“No, er, is no funny. Is fun!” and I erase the ‘ny’ accordingly.

So, a few other words go up, maybe 3 or 4 pending time, language and imagination constraints, and I go back to ‘fun’. One student proffers ‘football’, and that goes up. We also get ‘television’ (“What action?” “watch” “my watch? *tap wrist*” “watch television”) ‘watch television’, ‘English class’ (“thank-you!”), and ‘going to holiday’ (“to?” *holds up board pen, then places it on table in an exaggerated fashion* “going on holiday, sorry, ticher”)


So, now we have the makings of a lesson, and there are a few things you could do with this. I like stories, so that’s what I normally go with. On paper, or in books (whatever set up you use), the students work in pairs or small groups to expand the word cloud. At this stage, you’ll be monitoring for linguistic support (“What it is called where you?” *stands up, slides feet on floor, performs a pirouette* “Is this outside?” “Maybe, but usually inside and is very cold” *an eager beaver catches my attention* “I know, ticher!” “Tell her, then” “Ice skating!” “How it is spelled?” “One T”).

As amazed as I am by a talking beaver, I can’t let it disrupt the lesson, so the admittedly helpful creature is shooed out while the students carry on with their word clouds.

“How are we doing?” I elicit a few ideas from the students and add to my own cloud on the board. Working from ‘English class’, we get ‘tree’


“Yes, because one day, after school, the last lesson is English, and I go home and do my homework, and my mum she say if I do homework, I can to play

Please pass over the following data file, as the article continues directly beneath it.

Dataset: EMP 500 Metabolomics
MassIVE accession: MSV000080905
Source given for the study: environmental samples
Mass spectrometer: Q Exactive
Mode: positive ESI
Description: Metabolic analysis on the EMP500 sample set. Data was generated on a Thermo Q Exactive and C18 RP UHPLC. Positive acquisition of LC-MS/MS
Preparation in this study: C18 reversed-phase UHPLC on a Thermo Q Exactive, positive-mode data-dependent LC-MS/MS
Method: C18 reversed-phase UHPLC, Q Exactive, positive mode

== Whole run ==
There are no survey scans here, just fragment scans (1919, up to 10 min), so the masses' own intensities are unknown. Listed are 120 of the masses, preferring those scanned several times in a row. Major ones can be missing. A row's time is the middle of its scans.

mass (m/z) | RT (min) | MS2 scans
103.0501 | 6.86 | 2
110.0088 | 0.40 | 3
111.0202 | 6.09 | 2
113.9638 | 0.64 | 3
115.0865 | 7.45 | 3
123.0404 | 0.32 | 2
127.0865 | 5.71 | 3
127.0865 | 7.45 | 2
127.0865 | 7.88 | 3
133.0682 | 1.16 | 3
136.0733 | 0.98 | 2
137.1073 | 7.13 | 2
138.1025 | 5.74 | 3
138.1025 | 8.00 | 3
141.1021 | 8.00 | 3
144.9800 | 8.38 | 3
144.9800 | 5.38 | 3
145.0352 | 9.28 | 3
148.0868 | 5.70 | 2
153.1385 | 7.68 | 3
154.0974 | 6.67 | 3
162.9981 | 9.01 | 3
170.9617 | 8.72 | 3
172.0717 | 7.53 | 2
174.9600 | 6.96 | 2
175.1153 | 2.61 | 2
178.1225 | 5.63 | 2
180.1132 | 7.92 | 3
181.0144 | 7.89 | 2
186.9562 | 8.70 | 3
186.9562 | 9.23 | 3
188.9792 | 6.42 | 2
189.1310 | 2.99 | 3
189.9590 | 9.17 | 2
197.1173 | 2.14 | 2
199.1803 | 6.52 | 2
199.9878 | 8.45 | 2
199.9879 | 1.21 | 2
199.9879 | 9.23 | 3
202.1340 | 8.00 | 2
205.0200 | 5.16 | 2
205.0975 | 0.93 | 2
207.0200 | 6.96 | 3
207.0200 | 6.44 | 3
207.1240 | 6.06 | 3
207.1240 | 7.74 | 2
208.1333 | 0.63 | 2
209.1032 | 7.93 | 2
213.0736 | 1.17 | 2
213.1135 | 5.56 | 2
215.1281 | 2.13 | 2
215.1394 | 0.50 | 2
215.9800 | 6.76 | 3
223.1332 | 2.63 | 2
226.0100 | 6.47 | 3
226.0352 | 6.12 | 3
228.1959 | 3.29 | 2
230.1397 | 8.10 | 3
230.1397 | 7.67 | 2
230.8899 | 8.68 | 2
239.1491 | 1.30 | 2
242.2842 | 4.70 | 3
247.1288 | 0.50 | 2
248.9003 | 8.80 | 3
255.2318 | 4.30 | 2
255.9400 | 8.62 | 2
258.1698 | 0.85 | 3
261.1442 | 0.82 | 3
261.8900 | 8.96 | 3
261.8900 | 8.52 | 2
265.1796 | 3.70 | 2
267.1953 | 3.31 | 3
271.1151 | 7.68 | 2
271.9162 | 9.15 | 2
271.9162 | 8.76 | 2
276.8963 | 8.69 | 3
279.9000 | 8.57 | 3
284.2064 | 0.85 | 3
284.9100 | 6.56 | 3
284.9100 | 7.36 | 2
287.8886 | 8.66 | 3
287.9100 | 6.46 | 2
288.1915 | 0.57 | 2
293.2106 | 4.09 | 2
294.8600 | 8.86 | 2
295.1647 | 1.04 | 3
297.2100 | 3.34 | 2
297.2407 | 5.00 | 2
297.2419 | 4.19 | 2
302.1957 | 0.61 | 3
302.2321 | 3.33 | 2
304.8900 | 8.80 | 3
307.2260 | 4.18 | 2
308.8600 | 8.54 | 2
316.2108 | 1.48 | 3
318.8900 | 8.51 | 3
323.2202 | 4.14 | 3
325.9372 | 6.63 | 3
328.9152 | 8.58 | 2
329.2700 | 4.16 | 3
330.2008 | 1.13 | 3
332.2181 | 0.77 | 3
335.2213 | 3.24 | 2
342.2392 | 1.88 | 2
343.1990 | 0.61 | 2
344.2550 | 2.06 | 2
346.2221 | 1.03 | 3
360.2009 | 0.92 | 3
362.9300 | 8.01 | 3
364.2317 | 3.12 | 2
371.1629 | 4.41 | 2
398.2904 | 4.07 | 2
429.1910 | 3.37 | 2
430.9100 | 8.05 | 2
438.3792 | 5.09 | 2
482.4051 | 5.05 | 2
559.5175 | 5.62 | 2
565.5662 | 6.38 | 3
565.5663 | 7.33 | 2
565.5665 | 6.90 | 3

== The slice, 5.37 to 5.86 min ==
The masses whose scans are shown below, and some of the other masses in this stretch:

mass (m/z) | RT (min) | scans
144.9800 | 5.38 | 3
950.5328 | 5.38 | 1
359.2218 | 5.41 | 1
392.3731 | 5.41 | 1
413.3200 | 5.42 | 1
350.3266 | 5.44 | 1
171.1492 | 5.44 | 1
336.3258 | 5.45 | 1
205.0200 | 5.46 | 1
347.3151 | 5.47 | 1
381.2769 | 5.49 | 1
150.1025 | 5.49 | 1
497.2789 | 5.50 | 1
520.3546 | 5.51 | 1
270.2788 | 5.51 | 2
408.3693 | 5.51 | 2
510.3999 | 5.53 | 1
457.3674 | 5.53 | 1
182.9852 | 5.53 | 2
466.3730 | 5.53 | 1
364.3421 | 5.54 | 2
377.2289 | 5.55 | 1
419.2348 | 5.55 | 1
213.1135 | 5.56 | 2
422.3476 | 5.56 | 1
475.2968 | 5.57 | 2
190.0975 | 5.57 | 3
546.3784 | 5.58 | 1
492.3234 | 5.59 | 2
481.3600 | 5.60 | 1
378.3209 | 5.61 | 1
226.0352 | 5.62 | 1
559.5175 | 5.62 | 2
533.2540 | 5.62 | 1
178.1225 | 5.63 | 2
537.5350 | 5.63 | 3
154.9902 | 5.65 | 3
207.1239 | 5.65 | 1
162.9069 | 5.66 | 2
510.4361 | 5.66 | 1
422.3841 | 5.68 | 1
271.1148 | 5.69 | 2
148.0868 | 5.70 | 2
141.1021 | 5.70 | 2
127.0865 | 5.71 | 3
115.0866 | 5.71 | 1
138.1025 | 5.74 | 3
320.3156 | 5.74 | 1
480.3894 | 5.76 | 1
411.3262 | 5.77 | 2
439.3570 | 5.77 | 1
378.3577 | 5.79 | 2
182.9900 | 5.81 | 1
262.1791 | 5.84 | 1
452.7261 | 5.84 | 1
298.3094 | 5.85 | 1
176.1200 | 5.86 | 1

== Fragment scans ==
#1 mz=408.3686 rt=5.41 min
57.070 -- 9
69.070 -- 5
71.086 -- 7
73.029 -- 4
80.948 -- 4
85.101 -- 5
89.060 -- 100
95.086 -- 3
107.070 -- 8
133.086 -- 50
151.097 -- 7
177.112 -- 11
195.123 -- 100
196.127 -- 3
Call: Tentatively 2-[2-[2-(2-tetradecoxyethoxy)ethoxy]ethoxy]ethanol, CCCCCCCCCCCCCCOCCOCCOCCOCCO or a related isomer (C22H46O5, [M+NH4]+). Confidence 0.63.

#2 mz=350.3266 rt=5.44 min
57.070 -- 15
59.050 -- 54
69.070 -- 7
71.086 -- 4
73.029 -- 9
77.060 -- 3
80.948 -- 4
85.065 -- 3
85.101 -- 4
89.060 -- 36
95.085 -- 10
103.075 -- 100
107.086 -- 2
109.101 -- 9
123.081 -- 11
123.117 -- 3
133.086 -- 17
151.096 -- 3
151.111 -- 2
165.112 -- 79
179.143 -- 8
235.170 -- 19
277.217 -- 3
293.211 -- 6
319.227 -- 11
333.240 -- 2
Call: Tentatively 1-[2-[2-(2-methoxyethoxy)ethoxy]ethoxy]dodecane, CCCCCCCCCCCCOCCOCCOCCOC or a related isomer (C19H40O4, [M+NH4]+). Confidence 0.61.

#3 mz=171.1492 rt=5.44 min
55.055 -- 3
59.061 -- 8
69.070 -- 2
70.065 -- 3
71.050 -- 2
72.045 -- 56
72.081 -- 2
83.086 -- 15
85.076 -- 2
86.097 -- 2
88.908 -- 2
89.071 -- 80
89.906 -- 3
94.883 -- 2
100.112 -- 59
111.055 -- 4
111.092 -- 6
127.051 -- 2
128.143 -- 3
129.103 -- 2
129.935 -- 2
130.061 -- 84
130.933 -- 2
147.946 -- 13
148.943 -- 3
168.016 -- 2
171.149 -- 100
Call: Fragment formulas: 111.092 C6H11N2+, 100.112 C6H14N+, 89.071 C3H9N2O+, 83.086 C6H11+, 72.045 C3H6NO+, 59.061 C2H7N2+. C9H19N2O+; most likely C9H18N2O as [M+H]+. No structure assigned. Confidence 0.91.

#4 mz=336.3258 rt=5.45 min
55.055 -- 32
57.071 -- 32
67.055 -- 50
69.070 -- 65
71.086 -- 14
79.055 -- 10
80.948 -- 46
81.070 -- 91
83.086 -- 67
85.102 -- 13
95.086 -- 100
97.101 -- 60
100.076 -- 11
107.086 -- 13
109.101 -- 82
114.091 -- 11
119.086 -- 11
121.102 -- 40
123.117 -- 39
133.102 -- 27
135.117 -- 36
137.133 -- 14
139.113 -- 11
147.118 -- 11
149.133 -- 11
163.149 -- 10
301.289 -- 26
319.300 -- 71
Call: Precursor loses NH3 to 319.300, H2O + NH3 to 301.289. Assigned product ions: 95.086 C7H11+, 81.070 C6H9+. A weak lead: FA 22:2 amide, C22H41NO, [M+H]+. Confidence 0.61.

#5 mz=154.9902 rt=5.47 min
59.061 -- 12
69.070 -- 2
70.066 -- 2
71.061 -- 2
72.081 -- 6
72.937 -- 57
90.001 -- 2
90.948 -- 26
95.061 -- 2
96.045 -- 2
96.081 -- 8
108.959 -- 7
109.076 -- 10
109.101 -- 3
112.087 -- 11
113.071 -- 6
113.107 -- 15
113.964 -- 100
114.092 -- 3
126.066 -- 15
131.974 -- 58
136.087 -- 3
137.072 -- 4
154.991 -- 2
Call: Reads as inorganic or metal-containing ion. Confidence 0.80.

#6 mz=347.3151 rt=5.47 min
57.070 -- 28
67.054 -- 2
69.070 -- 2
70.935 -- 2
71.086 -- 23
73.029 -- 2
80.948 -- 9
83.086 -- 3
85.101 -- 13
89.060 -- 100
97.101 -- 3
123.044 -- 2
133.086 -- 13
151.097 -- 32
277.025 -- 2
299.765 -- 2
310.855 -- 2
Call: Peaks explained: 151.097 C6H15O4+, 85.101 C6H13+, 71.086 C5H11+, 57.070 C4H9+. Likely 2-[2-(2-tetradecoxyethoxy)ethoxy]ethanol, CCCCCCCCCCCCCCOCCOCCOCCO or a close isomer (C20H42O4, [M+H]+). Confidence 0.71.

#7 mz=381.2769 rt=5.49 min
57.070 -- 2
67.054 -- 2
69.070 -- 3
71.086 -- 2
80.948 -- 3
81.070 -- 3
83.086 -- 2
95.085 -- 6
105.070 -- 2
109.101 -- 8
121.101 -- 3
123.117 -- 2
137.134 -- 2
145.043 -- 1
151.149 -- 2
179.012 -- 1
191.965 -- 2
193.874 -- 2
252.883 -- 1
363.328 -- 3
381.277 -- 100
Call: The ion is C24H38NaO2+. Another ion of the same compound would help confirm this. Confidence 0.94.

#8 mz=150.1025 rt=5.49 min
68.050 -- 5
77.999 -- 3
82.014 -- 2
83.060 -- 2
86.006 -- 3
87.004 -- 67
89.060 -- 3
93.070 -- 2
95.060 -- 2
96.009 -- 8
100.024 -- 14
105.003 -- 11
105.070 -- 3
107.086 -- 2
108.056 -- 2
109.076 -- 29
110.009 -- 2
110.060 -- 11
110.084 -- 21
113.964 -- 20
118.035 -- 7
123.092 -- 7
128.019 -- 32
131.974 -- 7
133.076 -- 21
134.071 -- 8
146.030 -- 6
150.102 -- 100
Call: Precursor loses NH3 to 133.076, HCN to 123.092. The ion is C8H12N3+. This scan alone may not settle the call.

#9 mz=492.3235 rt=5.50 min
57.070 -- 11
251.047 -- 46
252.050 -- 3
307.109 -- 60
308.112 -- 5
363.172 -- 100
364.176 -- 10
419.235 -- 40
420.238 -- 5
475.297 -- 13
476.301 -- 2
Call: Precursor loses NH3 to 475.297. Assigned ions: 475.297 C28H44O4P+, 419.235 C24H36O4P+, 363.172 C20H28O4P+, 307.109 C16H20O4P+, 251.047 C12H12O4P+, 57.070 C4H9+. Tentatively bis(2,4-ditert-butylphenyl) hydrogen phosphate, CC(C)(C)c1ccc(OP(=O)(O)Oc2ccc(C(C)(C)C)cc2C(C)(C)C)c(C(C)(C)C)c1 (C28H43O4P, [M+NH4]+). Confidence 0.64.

“I can play basketball, and I play basketball, and I throw the ball really *mimes throwing*


“Yes..er I throw really hard, and it go..er..goes in the tree”

“OK, there’s a few, there. *To class* what were the words?”

“school!” on board

“home” on board

“homework” on board between ‘school’ and ‘home’

“basketball’ on board

“Ticher, ticher, basketball is ‘fun'” Very good, line between ‘basketball’ and ‘fun’

“tree” on board

So, now we have English class – school – homework – home – basketball – tree

Now, this little spark has perfectly demonstrated what I’m working towards, only not quite in the same order. Their task is to write a story in their groups. The challenge is for them to use as many of the words from their cloud as they can. At this point, I don’t worry too much about structure; that comes later. After writing their stories, I ask them to swap with another group (story and word cloud), who must then check to see how many words they actually used. To finish, I let some of them read out their stories.